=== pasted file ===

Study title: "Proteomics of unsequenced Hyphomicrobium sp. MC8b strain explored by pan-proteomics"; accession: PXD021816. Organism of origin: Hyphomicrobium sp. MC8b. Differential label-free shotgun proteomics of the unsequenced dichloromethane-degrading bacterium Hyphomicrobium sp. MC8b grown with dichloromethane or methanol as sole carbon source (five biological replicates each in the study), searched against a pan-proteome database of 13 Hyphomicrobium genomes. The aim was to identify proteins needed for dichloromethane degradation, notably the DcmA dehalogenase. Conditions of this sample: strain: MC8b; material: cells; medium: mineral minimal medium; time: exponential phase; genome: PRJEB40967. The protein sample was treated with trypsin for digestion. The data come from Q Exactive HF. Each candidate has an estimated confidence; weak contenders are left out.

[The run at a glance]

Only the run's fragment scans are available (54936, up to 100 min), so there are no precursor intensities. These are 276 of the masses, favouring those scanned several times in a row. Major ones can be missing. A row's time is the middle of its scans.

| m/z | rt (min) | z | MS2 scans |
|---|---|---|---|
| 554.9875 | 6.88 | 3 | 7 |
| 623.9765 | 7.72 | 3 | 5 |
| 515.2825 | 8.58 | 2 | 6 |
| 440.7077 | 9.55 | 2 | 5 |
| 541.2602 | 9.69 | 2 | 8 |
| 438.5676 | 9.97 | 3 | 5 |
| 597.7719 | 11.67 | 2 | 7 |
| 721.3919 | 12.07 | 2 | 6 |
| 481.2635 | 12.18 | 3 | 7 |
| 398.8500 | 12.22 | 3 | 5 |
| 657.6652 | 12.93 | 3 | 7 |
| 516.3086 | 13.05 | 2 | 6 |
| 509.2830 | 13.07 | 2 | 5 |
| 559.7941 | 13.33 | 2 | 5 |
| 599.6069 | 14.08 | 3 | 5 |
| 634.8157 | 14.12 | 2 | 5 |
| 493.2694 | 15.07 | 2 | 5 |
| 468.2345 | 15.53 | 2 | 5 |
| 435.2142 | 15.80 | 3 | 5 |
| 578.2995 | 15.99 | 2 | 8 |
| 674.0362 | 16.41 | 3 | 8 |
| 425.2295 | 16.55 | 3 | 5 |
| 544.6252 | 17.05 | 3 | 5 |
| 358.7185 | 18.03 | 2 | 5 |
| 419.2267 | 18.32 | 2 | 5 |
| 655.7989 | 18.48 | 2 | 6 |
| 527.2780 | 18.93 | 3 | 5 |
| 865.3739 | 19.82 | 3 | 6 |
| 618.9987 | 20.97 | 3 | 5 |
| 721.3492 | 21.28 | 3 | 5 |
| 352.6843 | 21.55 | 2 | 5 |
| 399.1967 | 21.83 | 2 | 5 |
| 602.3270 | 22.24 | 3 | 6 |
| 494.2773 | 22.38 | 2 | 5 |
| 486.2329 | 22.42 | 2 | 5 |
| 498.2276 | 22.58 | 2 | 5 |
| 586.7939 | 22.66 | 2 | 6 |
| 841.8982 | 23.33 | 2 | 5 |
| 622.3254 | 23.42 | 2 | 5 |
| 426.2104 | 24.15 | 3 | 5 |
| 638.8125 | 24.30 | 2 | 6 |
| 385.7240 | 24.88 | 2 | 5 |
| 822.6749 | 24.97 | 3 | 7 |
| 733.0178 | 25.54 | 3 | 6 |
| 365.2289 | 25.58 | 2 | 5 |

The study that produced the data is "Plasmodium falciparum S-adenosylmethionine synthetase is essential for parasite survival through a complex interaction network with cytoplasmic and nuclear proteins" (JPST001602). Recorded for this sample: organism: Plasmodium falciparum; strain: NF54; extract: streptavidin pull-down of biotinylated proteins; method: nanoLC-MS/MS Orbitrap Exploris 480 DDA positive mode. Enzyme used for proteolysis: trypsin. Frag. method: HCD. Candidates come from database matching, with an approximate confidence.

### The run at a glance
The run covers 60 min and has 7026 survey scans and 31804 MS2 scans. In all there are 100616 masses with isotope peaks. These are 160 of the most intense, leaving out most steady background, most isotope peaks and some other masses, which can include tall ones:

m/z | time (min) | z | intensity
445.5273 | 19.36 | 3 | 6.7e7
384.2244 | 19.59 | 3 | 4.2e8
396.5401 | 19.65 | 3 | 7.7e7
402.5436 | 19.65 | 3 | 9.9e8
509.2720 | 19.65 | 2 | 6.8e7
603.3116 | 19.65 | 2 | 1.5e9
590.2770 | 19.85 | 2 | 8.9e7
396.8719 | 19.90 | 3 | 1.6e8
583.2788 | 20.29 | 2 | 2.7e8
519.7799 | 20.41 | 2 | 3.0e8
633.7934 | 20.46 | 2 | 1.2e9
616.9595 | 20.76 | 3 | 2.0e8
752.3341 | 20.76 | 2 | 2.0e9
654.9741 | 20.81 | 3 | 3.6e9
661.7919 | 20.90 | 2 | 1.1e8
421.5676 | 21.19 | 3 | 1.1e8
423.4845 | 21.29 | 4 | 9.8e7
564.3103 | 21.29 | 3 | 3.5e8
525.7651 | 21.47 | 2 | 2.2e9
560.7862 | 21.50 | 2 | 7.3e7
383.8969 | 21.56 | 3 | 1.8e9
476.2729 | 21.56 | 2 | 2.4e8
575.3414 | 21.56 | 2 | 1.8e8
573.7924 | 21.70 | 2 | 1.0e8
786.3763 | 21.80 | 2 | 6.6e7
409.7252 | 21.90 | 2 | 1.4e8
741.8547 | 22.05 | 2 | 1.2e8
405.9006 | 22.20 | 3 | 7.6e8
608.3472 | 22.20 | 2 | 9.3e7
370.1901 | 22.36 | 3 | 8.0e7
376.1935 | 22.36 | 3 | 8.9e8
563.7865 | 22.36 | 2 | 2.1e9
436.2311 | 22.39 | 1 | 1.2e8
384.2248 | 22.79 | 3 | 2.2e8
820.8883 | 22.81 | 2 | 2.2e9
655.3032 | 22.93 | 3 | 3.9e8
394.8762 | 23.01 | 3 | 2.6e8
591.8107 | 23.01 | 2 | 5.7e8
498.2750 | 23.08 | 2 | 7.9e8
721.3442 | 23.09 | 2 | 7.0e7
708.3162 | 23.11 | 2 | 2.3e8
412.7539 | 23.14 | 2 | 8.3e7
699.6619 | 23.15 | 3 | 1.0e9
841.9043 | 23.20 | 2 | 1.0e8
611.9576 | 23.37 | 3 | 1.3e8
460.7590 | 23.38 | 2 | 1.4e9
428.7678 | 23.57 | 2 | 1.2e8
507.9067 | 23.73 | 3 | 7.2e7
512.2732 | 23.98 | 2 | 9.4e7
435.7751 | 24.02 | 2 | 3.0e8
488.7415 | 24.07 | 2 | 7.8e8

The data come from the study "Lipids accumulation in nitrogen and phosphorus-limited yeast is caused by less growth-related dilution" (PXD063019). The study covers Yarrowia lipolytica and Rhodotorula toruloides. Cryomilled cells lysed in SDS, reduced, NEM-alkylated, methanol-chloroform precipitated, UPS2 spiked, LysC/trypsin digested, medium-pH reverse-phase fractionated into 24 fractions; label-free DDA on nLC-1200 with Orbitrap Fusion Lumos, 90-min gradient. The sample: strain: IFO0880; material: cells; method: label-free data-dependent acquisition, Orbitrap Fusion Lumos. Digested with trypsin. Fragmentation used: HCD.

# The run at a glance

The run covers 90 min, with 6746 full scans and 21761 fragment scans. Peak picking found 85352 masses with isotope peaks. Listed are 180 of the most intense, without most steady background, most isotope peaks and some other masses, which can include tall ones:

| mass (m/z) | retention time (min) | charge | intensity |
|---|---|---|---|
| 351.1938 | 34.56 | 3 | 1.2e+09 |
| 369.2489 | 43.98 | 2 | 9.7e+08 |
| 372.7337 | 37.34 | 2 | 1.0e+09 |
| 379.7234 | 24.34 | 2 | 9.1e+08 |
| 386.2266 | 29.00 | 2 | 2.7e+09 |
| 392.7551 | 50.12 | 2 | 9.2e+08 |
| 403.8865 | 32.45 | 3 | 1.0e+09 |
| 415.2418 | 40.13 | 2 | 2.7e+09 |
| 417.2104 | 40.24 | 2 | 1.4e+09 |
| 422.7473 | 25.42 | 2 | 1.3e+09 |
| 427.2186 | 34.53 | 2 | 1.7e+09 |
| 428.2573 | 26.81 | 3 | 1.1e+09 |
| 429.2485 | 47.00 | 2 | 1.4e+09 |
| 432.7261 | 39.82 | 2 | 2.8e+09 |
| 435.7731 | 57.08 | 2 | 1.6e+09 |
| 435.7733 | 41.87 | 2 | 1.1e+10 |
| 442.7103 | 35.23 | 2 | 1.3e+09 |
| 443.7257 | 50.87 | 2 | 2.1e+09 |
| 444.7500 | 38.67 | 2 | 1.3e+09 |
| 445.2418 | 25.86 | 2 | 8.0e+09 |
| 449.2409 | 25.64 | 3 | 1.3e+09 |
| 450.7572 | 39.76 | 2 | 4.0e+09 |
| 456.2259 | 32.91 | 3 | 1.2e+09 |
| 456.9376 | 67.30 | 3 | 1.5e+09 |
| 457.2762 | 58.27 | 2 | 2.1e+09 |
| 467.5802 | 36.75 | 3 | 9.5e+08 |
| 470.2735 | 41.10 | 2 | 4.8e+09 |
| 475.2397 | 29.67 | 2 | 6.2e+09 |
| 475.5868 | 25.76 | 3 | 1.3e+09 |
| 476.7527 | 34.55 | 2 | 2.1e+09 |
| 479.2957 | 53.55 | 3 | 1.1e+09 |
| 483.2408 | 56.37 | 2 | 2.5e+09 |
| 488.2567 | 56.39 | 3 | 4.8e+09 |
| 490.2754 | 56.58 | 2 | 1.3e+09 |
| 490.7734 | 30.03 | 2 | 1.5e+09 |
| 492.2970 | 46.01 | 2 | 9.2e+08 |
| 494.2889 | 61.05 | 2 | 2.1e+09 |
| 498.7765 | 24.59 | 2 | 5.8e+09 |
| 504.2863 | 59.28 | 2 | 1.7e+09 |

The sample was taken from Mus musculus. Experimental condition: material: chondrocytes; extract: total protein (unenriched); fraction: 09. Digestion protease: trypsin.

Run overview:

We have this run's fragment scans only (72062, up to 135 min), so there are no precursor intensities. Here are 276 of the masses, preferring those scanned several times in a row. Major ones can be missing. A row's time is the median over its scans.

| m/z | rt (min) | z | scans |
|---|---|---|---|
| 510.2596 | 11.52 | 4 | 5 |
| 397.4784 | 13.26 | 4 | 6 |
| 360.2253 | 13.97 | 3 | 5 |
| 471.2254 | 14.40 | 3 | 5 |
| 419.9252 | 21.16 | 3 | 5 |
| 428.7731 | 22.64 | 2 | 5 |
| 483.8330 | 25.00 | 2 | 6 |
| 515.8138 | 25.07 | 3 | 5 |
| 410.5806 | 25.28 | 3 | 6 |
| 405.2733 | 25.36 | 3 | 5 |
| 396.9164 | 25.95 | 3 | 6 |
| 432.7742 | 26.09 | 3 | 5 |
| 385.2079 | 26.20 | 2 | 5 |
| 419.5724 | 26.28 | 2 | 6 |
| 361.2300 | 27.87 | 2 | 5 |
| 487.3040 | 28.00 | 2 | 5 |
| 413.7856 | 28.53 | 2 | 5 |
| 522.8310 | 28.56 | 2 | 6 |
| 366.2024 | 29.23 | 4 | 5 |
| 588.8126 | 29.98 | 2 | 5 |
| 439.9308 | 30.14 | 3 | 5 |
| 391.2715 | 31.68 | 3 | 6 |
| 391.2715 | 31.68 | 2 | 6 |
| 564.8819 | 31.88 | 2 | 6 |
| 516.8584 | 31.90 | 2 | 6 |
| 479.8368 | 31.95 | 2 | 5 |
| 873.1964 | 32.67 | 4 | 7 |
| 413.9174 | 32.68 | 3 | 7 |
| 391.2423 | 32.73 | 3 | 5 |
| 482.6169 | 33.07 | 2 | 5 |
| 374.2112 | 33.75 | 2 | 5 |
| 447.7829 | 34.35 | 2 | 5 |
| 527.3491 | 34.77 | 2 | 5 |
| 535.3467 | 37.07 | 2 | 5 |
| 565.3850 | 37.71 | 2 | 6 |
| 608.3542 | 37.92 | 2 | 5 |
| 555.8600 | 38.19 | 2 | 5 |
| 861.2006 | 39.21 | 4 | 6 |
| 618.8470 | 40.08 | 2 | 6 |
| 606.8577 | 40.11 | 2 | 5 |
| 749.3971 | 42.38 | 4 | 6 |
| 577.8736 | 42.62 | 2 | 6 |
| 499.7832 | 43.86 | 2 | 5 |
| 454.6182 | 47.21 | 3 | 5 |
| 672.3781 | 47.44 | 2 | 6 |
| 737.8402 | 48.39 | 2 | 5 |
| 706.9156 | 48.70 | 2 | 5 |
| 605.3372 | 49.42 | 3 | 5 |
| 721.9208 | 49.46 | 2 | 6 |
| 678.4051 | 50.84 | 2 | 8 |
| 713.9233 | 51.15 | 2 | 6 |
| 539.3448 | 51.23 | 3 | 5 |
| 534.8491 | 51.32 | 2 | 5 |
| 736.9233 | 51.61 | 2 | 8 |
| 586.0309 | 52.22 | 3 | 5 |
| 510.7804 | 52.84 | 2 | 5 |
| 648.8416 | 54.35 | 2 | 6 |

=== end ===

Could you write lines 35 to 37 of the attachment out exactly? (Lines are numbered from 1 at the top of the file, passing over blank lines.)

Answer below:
| 721.3492 | 21.28 | 3 | 5 |
| 352.6843 | 21.55 | 2 | 5 |
| 399.1967 | 21.83 | 2 | 5 |